David Devadas, 2 October 2017.
Seventy years on, it seems hardly credible that Mohandas Karamchand Gandhi was so beloved, indeed venerated, across India that almost no political speech could neglect a reference to him even until the 1977 elections.
There are many 'national' leaders in the world, who are celebrated in their countries for having led their people to independence. But Gandhi's power over the hearts and minds of countless millions went beyond the fact that he led India's freedom movement.
In fact, the true measure of his power is that he was able to suspend the movement, despite great public enthusiasm for it, after the violence in which policemen were killed at Chauri Chaura.
Gandhi represented an ethic, a way of life, a set of values. That is what made people flock to him. And it is largely for those values that he is so reviled among so many today — those who celebrate aggression and worship authority.
Identifying with the marginal
Gandhi's name was already iconic among well-informed Indians while he was still in South Africa, but he became an unparalleled mass leader during the Champaran agitation, three years after he returned.
The key to his magnetism was his decision to identify with the poorest, the most exploited and marginal, in the most remote parts of the vast country. The clothes he chose-plain dhoti, rough chappals, and walking staff-made that identification ring true.
The flip side of that was that he did not bother in the slightest about grooming. He wore his broken front teeth, weathered skin, child-like smile, and spindly frame without a trace of self-consciousness. Nothing was put on. There was no persona beyond the person.
That was an aspect of the other characteristic that gave him such power over hearts and minds-his adherence to truth. He introspected publicly, and laid his life and his foibles bare before the world.
This fearlessness was manifest in other ways too-his insistent non-violence, acceptance of abuse and malice, and calmness in the face of life-threatening situations. And, he had overcome greed. He craved no worldly pleasures or positions of authority.
Inclusion, and resistance to hate and contempt, were key markers of Gandhi's life and message. To be sure, this inclusiveness developed gradually as Gandhi matured and responded to ideas. But, in his later years, he staked his life for inclusion across divisions of faith and caste.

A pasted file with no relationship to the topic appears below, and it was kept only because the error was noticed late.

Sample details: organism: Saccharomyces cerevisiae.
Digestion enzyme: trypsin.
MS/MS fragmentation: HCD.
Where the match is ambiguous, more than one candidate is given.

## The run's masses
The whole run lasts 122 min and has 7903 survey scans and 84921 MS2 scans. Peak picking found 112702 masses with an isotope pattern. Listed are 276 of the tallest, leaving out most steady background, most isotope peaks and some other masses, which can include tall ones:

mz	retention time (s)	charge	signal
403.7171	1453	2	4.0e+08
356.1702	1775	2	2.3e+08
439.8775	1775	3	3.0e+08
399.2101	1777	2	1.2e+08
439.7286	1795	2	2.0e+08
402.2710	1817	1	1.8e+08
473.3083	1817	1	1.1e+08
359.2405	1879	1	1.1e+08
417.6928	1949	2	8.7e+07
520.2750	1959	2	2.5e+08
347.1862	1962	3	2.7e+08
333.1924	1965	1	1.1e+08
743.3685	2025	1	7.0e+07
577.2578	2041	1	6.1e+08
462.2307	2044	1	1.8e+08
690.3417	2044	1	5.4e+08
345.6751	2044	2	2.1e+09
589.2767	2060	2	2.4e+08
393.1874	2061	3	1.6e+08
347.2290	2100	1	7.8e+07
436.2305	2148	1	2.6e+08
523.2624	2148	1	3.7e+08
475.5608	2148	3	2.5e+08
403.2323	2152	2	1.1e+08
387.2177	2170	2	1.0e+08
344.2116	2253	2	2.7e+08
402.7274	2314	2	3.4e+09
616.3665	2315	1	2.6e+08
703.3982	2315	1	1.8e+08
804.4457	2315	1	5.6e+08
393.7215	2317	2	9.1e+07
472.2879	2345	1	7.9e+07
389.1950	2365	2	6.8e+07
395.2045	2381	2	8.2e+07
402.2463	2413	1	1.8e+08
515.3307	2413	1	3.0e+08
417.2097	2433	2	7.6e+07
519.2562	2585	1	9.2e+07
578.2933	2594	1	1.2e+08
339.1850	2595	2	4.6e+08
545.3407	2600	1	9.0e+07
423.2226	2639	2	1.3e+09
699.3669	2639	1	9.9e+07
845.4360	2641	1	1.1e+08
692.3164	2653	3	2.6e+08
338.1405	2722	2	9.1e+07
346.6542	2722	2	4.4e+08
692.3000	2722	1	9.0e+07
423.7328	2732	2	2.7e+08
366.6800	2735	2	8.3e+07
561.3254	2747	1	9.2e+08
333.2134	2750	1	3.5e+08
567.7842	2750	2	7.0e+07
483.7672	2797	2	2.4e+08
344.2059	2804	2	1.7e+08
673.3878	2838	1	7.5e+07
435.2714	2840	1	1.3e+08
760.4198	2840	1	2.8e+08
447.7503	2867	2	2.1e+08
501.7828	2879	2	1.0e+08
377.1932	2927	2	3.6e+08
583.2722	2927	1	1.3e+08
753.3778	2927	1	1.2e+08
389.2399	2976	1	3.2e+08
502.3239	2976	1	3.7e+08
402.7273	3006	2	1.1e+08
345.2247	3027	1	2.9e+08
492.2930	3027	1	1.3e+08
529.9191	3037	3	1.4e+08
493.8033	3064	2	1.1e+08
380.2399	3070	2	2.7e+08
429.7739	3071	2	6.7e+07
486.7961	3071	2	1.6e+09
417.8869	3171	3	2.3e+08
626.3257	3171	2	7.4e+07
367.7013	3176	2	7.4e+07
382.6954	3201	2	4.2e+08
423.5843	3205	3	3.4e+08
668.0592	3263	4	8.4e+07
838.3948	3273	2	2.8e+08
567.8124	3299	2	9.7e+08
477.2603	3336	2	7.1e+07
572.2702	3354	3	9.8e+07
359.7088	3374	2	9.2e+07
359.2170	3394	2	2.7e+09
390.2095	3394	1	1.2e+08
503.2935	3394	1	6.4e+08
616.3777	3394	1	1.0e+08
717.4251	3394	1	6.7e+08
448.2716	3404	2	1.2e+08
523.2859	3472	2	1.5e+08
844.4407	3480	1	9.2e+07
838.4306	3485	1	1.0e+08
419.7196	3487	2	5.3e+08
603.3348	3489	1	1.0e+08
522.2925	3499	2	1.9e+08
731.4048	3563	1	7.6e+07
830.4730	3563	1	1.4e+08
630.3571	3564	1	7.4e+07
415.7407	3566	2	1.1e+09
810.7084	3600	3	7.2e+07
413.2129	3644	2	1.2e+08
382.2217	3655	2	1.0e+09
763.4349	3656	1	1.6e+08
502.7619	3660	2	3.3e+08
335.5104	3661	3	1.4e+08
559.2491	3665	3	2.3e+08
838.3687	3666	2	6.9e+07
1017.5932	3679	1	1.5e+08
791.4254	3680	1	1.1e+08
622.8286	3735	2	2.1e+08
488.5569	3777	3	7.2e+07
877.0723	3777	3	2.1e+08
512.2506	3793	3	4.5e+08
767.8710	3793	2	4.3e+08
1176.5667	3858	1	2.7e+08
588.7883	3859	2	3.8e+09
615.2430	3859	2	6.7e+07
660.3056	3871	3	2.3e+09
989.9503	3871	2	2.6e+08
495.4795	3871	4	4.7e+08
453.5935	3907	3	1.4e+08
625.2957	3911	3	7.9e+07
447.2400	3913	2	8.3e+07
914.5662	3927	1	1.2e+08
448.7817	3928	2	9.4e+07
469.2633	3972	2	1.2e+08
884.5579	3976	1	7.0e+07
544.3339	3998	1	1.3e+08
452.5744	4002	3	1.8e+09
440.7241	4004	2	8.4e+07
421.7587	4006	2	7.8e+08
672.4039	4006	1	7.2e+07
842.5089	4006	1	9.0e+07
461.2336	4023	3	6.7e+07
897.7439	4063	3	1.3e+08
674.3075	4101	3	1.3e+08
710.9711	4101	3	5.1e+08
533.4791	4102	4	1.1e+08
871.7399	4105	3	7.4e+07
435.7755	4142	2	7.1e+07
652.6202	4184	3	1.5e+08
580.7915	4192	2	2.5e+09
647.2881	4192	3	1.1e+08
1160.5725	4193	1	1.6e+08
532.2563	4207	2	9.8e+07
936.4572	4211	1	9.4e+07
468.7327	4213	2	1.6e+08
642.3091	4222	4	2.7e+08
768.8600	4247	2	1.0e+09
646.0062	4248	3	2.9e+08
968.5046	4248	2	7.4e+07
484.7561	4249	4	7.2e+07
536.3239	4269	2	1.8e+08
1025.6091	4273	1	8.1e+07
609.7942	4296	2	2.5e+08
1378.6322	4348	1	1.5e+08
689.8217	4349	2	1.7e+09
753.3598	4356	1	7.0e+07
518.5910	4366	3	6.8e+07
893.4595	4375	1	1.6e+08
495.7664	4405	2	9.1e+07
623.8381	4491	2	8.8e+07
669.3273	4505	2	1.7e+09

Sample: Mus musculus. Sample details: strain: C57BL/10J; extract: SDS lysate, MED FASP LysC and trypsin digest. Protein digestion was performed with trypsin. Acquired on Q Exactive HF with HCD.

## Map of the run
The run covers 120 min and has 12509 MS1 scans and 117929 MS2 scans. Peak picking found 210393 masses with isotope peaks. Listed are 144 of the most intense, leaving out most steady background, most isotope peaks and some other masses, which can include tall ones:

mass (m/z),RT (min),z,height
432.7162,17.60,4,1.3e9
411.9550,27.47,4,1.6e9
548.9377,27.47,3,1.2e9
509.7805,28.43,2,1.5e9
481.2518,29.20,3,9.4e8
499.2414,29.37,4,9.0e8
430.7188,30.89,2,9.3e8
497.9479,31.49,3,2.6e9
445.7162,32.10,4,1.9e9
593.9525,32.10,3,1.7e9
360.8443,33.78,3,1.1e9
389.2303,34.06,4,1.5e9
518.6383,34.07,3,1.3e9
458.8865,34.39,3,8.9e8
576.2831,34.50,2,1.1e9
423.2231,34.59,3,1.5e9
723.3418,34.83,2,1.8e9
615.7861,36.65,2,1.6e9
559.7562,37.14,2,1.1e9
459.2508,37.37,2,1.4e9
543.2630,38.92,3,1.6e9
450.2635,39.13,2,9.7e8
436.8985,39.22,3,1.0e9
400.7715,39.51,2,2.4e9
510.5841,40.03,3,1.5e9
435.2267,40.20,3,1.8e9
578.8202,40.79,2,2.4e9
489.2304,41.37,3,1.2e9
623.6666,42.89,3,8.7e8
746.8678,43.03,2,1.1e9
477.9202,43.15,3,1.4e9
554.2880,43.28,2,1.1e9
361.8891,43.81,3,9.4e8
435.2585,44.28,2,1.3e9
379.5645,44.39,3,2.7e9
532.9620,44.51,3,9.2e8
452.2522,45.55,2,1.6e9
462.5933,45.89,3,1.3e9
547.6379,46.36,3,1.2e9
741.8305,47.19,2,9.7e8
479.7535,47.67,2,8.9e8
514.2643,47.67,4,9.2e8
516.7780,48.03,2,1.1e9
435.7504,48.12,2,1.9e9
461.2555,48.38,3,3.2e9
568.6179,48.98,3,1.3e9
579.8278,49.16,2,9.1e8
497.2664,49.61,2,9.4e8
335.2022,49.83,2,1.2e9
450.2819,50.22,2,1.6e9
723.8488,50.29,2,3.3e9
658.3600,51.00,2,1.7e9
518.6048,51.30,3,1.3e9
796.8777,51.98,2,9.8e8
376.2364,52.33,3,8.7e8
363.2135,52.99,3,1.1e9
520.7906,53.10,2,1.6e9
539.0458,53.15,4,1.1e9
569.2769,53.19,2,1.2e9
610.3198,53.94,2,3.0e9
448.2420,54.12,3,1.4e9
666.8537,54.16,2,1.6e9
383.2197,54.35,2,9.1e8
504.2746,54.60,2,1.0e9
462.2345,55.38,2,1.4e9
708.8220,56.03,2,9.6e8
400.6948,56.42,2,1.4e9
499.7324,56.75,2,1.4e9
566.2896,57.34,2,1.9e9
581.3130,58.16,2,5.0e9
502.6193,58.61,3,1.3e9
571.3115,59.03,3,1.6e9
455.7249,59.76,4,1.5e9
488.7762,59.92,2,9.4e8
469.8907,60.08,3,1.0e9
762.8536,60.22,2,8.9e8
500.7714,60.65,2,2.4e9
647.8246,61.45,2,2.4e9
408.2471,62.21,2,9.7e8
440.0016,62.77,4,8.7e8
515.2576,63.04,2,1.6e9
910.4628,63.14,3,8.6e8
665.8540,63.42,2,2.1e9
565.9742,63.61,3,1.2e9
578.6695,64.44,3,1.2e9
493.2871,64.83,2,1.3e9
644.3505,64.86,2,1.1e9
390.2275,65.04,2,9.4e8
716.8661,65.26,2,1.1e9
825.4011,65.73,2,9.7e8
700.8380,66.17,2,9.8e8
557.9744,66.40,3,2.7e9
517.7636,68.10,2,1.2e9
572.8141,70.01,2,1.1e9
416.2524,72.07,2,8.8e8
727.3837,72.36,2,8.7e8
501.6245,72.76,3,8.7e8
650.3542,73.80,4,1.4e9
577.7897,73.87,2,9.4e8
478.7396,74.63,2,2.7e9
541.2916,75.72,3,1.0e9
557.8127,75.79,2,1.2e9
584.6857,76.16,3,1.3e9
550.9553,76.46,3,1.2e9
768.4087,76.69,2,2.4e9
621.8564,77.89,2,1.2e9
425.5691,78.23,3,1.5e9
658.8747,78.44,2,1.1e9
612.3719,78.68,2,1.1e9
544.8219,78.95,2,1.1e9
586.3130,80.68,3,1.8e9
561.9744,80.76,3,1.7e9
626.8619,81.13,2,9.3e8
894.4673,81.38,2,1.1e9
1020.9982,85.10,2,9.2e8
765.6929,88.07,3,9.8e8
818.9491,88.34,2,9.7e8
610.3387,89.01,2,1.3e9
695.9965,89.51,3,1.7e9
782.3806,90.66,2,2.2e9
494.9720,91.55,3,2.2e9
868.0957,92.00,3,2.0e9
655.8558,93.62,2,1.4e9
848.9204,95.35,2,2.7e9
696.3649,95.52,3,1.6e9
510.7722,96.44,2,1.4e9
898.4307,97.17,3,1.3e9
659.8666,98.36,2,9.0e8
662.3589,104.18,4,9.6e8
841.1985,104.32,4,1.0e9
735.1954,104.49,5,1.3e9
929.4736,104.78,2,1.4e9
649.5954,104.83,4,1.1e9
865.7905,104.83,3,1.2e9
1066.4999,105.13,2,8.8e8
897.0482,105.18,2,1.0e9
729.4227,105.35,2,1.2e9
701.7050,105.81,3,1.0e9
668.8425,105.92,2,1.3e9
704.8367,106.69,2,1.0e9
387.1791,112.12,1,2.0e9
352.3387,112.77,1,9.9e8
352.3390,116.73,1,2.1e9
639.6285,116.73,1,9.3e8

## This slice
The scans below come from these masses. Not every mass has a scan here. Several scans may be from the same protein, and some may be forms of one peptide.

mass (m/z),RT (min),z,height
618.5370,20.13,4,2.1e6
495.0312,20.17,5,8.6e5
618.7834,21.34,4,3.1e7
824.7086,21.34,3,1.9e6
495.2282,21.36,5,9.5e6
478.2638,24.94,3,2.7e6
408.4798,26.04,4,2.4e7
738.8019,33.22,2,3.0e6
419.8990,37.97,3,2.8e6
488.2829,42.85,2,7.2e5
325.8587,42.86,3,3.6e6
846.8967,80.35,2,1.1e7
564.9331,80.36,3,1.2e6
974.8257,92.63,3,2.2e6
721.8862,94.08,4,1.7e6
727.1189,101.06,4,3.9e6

He lived with scavenging communities during those later years, and particularly insisted that his followers clean their surroundings and their toilets.
Another facet of this asceticism was his care for nature, his nurture of all things living and non-living. He urged people to use only what was locally available, to conserve, to clean, and to labour.
One could well ask how the foremost ascetic conservationist of the twentieth century got reduced to a bank note-for that is probably the best light in which many young people know him.
Gandhi's asceticism did not demand that his followers punish themselves. Rather, compassion, inclusion, and forgiveness went hand in hand with his asceticism, renunciation, and conservation. Boiled down, all these traits have been described as spirituality.
Perhaps the key to understanding Gandhi's hold over hearts and minds is this ephemeral word, spirituality, to the extent that it expresses asceticism, renunciation, conservation, inclusion, non-violence, equanimity.
It was not the first time this sort of spirituality had won over the peoples of this vast and complex land. At least twice before in history, a similar sort of ascetic-inclusive-compassionate spirituality had sent ripples of admiration and inspiration across large parts of the subcontinent.
One period of this sort of spirituality was the age of the 'nastika' leaders, including Gautam Buddha and Mahavira. Another period was the age of Kabir, Nanak, and a host of other poet-teacher-seers who identified with the most oppressed, teaching frugality and inclusion.
Each such age of spiritual revitalisation led to social entropy and inclusion, and to trade and travel. Political consolidation and strength followed each time. Perhaps Gandhi's spirituality touched a chord among a people, echoing age-old memories to spark recognition of the sources of collective inspiration and united purpose — the sort that could revitalise men and women across this vast land with simple but robust messages embedded literally in the salt of the earth.
David Devadas is an Indian author, journalist, commentator and documentary film-maker. He is the author of In Search of a Future: The story of Kashmir, a book on the Kashmir dispute.
http://www.firstpost.com/india/gandhi-jayanti-mahatma-gandhis-power-stemmed-from-spirituality-and-inclusion-that-have-revitalised-india-through-history-4102069.html, 8 October 2017.